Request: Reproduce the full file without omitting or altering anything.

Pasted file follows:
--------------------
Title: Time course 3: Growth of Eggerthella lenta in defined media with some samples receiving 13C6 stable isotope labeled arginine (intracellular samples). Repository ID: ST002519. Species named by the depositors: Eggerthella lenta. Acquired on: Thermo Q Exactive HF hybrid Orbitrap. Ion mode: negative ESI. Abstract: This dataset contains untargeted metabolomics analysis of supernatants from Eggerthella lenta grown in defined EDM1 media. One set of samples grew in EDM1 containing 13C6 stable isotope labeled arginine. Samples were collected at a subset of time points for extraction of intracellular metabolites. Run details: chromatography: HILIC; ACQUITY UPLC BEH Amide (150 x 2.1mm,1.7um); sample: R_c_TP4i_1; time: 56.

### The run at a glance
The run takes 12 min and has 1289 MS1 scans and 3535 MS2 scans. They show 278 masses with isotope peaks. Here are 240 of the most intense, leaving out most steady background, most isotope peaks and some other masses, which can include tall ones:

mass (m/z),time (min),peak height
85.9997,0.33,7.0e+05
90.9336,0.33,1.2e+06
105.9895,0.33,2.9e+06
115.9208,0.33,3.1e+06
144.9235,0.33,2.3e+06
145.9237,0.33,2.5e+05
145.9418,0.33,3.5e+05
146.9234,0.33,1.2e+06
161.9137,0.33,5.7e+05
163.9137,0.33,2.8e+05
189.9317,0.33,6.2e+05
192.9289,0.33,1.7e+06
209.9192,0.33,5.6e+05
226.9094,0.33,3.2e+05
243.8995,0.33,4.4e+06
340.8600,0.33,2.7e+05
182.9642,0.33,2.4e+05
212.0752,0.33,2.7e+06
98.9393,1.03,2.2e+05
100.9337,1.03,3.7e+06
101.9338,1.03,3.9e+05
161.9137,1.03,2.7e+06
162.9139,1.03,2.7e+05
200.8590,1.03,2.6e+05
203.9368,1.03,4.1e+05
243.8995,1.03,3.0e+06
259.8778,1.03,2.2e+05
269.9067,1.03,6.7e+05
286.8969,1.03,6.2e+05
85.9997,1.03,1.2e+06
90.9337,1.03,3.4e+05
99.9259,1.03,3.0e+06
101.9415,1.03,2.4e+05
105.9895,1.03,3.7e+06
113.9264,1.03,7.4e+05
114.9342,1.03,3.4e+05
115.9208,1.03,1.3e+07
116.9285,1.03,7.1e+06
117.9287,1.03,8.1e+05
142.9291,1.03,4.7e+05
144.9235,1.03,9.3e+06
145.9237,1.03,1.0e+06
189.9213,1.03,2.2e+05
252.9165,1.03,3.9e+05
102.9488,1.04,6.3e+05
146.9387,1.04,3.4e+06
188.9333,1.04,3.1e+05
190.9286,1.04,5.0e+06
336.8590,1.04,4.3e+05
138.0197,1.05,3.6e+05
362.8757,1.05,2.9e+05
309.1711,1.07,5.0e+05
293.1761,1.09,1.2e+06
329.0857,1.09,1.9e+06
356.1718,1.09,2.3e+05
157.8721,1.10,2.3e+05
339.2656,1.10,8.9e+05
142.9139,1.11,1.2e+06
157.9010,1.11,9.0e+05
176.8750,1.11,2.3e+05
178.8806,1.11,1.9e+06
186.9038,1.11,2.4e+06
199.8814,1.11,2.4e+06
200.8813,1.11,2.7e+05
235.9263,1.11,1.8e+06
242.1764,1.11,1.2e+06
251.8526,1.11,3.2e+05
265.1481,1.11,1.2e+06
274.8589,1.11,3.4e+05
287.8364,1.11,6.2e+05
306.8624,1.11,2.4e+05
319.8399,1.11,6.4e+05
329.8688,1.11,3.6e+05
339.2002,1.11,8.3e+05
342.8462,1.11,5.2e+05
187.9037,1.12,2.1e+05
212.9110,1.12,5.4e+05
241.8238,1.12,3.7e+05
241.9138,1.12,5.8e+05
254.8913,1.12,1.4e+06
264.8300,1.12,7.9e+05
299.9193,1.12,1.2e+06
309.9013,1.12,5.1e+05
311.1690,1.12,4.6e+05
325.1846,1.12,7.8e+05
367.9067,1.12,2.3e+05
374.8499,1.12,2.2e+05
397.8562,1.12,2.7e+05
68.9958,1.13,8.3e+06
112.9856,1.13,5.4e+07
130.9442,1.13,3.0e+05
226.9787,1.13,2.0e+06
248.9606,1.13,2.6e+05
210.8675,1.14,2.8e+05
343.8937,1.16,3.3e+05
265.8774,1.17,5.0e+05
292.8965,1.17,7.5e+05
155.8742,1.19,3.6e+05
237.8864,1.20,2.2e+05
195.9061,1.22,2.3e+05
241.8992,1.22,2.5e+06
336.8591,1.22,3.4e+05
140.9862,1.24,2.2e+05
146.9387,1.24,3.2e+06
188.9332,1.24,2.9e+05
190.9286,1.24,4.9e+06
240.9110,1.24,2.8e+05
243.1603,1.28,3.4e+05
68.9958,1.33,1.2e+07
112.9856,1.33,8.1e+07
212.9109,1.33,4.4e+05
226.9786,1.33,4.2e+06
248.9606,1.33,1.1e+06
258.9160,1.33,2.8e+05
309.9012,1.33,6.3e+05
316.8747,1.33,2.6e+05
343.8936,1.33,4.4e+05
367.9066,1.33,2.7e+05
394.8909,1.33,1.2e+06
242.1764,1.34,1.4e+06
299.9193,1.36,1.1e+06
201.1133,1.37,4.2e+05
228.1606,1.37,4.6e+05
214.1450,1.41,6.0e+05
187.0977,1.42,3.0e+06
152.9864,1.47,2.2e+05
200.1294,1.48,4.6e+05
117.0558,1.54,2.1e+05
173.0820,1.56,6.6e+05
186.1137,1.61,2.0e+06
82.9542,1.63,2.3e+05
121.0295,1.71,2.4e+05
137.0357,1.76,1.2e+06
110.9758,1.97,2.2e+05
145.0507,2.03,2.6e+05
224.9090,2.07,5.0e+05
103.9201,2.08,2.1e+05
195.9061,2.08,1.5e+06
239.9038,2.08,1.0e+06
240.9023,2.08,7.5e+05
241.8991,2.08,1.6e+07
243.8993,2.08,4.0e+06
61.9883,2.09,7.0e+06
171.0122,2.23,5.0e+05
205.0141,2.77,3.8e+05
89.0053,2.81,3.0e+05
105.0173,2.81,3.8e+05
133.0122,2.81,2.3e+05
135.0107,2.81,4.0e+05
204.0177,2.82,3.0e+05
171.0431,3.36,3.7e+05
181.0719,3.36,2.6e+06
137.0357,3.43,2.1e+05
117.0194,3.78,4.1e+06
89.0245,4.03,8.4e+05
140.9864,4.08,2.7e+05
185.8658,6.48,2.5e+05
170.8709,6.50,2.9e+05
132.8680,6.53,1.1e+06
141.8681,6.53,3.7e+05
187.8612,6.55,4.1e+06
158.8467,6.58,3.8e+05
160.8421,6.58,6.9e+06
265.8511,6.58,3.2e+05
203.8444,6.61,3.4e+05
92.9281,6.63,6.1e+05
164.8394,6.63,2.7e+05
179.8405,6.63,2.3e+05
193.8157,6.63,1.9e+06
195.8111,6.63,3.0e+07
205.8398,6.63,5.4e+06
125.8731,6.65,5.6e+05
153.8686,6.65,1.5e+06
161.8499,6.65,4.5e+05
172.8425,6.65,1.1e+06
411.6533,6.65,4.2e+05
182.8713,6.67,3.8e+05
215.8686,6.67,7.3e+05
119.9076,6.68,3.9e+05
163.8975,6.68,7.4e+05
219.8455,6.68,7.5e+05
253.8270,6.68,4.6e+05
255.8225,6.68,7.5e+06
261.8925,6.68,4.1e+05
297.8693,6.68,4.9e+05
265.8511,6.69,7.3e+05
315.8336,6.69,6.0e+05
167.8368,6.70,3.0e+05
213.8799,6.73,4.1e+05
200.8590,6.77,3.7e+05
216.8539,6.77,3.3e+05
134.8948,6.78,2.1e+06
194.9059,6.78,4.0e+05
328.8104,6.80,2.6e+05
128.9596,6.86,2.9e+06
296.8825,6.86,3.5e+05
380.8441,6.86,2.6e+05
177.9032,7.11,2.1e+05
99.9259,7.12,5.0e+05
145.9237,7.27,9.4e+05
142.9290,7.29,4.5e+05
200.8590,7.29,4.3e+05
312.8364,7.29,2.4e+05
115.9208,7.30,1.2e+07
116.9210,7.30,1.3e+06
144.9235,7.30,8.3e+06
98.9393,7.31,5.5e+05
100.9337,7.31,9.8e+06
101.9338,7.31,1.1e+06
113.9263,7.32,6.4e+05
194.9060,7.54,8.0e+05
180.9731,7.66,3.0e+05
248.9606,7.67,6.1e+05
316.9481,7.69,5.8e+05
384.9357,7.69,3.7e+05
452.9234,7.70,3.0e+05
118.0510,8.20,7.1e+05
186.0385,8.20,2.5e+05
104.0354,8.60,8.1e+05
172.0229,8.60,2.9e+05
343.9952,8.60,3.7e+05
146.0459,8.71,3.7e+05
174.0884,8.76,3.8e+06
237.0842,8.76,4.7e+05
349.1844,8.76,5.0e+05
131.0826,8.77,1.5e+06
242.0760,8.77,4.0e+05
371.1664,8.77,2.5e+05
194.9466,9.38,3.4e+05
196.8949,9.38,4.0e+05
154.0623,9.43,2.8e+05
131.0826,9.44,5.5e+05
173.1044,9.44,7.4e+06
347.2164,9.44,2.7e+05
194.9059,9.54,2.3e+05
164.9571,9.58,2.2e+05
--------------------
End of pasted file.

Title: Time course 3: Growth of Eggerthella lenta in defined media with some samples receiving 13C6 stable isotope labeled arginine (intracellular samples). Repository ID: ST002519. Species named by the depositors: Eggerthella lenta. Acquired on: Thermo Q Exactive HF hybrid Orbitrap. Ion mode: negative ESI. Abstract: This dataset contains untargeted metabolomics analysis of supernatants from Eggerthella lenta grown in defined EDM1 media. One set of samples grew in EDM1 containing 13C6 stable isotope labeled arginine. Samples were collected at a subset of time points for extraction of intracellular metabolites. Run details: chromatography: HILIC; ACQUITY UPLC BEH Amide (150 x 2.1mm,1.7um); sample: R_c_TP4i_1; time: 56.

### The run at a glance
The run takes 12 min and has 1289 MS1 scans and 3535 MS2 scans. They show 278 masses with isotope peaks. Here are 240 of the most intense, leaving out most steady background, most isotope peaks and some other masses, which can include tall ones:

mass (m/z),time (min),peak height
85.9997,0.33,7.0e+05
90.9336,0.33,1.2e+06
105.9895,0.33,2.9e+06
115.9208,0.33,3.1e+06
144.9235,0.33,2.3e+06
145.9237,0.33,2.5e+05
145.9418,0.33,3.5e+05
146.9234,0.33,1.2e+06
161.9137,0.33,5.7e+05
163.9137,0.33,2.8e+05
189.9317,0.33,6.2e+05
192.9289,0.33,1.7e+06
209.9192,0.33,5.6e+05
226.9094,0.33,3.2e+05
243.8995,0.33,4.4e+06
340.8600,0.33,2.7e+05
182.9642,0.33,2.4e+05
212.0752,0.33,2.7e+06
98.9393,1.03,2.2e+05
100.9337,1.03,3.7e+06
101.9338,1.03,3.9e+05
161.9137,1.03,2.7e+06
162.9139,1.03,2.7e+05
200.8590,1.03,2.6e+05
203.9368,1.03,4.1e+05
243.8995,1.03,3.0e+06
259.8778,1.03,2.2e+05
269.9067,1.03,6.7e+05
286.8969,1.03,6.2e+05
85.9997,1.03,1.2e+06
90.9337,1.03,3.4e+05
99.9259,1.03,3.0e+06
101.9415,1.03,2.4e+05
105.9895,1.03,3.7e+06
113.9264,1.03,7.4e+05
114.9342,1.03,3.4e+05
115.9208,1.03,1.3e+07
116.9285,1.03,7.1e+06
117.9287,1.03,8.1e+05
142.9291,1.03,4.7e+05
144.9235,1.03,9.3e+06
145.9237,1.03,1.0e+06
189.9213,1.03,2.2e+05
252.9165,1.03,3.9e+05
102.9488,1.04,6.3e+05
146.9387,1.04,3.4e+06
188.9333,1.04,3.1e+05
190.9286,1.04,5.0e+06
336.8590,1.04,4.3e+05
138.0197,1.05,3.6e+05
362.8757,1.05,2.9e+05
309.1711,1.07,5.0e+05
293.1761,1.09,1.2e+06
329.0857,1.09,1.9e+06
356.1718,1.09,2.3e+05
157.8721,1.10,2.3e+05
339.2656,1.10,8.9e+05
142.9139,1.11,1.2e+06
157.9010,1.11,9.0e+05
176.8750,1.11,2.3e+05
178.8806,1.11,1.9e+06
186.9038,1.11,2.4e+06
199.8814,1.11,2.4e+06
200.8813,1.11,2.7e+05
235.9263,1.11,1.8e+06
242.1764,1.11,1.2e+06
251.8526,1.11,3.2e+05
265.1481,1.11,1.2e+06
274.8589,1.11,3.4e+05
287.8364,1.11,6.2e+05
306.8624,1.11,2.4e+05
319.8399,1.11,6.4e+05
329.8688,1.11,3.6e+05
339.2002,1.11,8.3e+05
342.8462,1.11,5.2e+05
187.9037,1.12,2.1e+05
212.9110,1.12,5.4e+05
241.8238,1.12,3.7e+05
241.9138,1.12,5.8e+05
254.8913,1.12,1.4e+06
264.8300,1.12,7.9e+05
299.9193,1.12,1.2e+06
309.9013,1.12,5.1e+05
311.1690,1.12,4.6e+05
325.1846,1.12,7.8e+05
367.9067,1.12,2.3e+05
374.8499,1.12,2.2e+05
397.8562,1.12,2.7e+05
68.9958,1.13,8.3e+06
112.9856,1.13,5.4e+07
130.9442,1.13,3.0e+05
226.9787,1.13,2.0e+06
248.9606,1.13,2.6e+05
210.8675,1.14,2.8e+05
343.8937,1.16,3.3e+05
265.8774,1.17,5.0e+05
292.8965,1.17,7.5e+05
155.8742,1.19,3.6e+05
237.8864,1.20,2.2e+05
195.9061,1.22,2.3e+05
241.8992,1.22,2.5e+06
336.8591,1.22,3.4e+05
140.9862,1.24,2.2e+05
146.9387,1.24,3.2e+06
188.9332,1.24,2.9e+05
190.9286,1.24,4.9e+06
240.9110,1.24,2.8e+05
243.1603,1.28,3.4e+05
68.9958,1.33,1.2e+07
112.9856,1.33,8.1e+07
212.9109,1.33,4.4e+05
226.9786,1.33,4.2e+06
248.9606,1.33,1.1e+06
258.9160,1.33,2.8e+05
309.9012,1.33,6.3e+05
316.8747,1.33,2.6e+05
343.8936,1.33,4.4e+05
367.9066,1.33,2.7e+05
394.8909,1.33,1.2e+06
242.1764,1.34,1.4e+06
299.9193,1.36,1.1e+06
201.1133,1.37,4.2e+05
228.1606,1.37,4.6e+05
214.1450,1.41,6.0e+05
187.0977,1.42,3.0e+06
152.9864,1.47,2.2e+05
200.1294,1.48,4.6e+05
117.0558,1.54,2.1e+05
173.0820,1.56,6.6e+05
186.1137,1.61,2.0e+06
82.9542,1.63,2.3e+05
121.0295,1.71,2.4e+05
137.0357,1.76,1.2e+06
110.9758,1.97,2.2e+05
145.0507,2.03,2.6e+05
224.9090,2.07,5.0e+05
103.9201,2.08,2.1e+05
195.9061,2.08,1.5e+06
239.9038,2.08,1.0e+06
240.9023,2.08,7.5e+05
241.8991,2.08,1.6e+07
243.8993,2.08,4.0e+06
61.9883,2.09,7.0e+06
171.0122,2.23,5.0e+05
205.0141,2.77,3.8e+05
89.0053,2.81,3.0e+05
105.0173,2.81,3.8e+05
133.0122,2.81,2.3e+05
135.0107,2.81,4.0e+05
204.0177,2.82,3.0e+05
171.0431,3.36,3.7e+05
181.0719,3.36,2.6e+06
137.0357,3.43,2.1e+05
117.0194,3.78,4.1e+06
89.0245,4.03,8.4e+05
140.9864,4.08,2.7e+05
185.8658,6.48,2.5e+05
170.8709,6.50,2.9e+05
132.8680,6.53,1.1e+06
141.8681,6.53,3.7e+05
187.8612,6.55,4.1e+06
158.8467,6.58,3.8e+05
160.8421,6.58,6.9e+06
265.8511,6.58,3.2e+05
203.8444,6.61,3.4e+05
92.9281,6.63,6.1e+05
164.8394,6.63,2.7e+05
179.8405,6.63,2.3e+05
193.8157,6.63,1.9e+06
195.8111,6.63,3.0e+07
205.8398,6.63,5.4e+06
125.8731,6.65,5.6e+05
153.8686,6.65,1.5e+06
161.8499,6.65,4.5e+05
172.8425,6.65,1.1e+06
411.6533,6.65,4.2e+05
182.8713,6.67,3.8e+05
215.8686,6.67,7.3e+05
119.9076,6.68,3.9e+05
163.8975,6.68,7.4e+05
219.8455,6.68,7.5e+05
253.8270,6.68,4.6e+05
255.8225,6.68,7.5e+06
261.8925,6.68,4.1e+05
297.8693,6.68,4.9e+05
265.8511,6.69,7.3e+05
315.8336,6.69,6.0e+05
167.8368,6.70,3.0e+05
213.8799,6.73,4.1e+05
200.8590,6.77,3.7e+05
216.8539,6.77,3.3e+05
134.8948,6.78,2.1e+06
194.9059,6.78,4.0e+05
328.8104,6.80,2.6e+05
128.9596,6.86,2.9e+06
296.8825,6.86,3.5e+05
380.8441,6.86,2.6e+05
177.9032,7.11,2.1e+05
99.9259,7.12,5.0e+05
145.9237,7.27,9.4e+05
142.9290,7.29,4.5e+05
200.8590,7.29,4.3e+05
312.8364,7.29,2.4e+05
115.9208,7.30,1.2e+07
116.9210,7.30,1.3e+06
144.9235,7.30,8.3e+06
98.9393,7.31,5.5e+05
100.9337,7.31,9.8e+06
101.9338,7.31,1.1e+06
113.9263,7.32,6.4e+05
194.9060,7.54,8.0e+05
180.9731,7.66,3.0e+05
248.9606,7.67,6.1e+05
316.9481,7.69,5.8e+05
384.9357,7.69,3.7e+05
452.9234,7.70,3.0e+05
118.0510,8.20,7.1e+05
186.0385,8.20,2.5e+05
104.0354,8.60,8.1e+05
172.0229,8.60,2.9e+05
343.9952,8.60,3.7e+05
146.0459,8.71,3.7e+05
174.0884,8.76,3.8e+06
237.0842,8.76,4.7e+05
349.1844,8.76,5.0e+05
131.0826,8.77,1.5e+06
242.0760,8.77,4.0e+05
371.1664,8.77,2.5e+05
194.9466,9.38,3.4e+05
196.8949,9.38,4.0e+05
154.0623,9.43,2.8e+05
131.0826,9.44,5.5e+05
173.1044,9.44,7.4e+06
347.2164,9.44,2.7e+05
194.9059,9.54,2.3e+05
164.9571,9.58,2.2e+05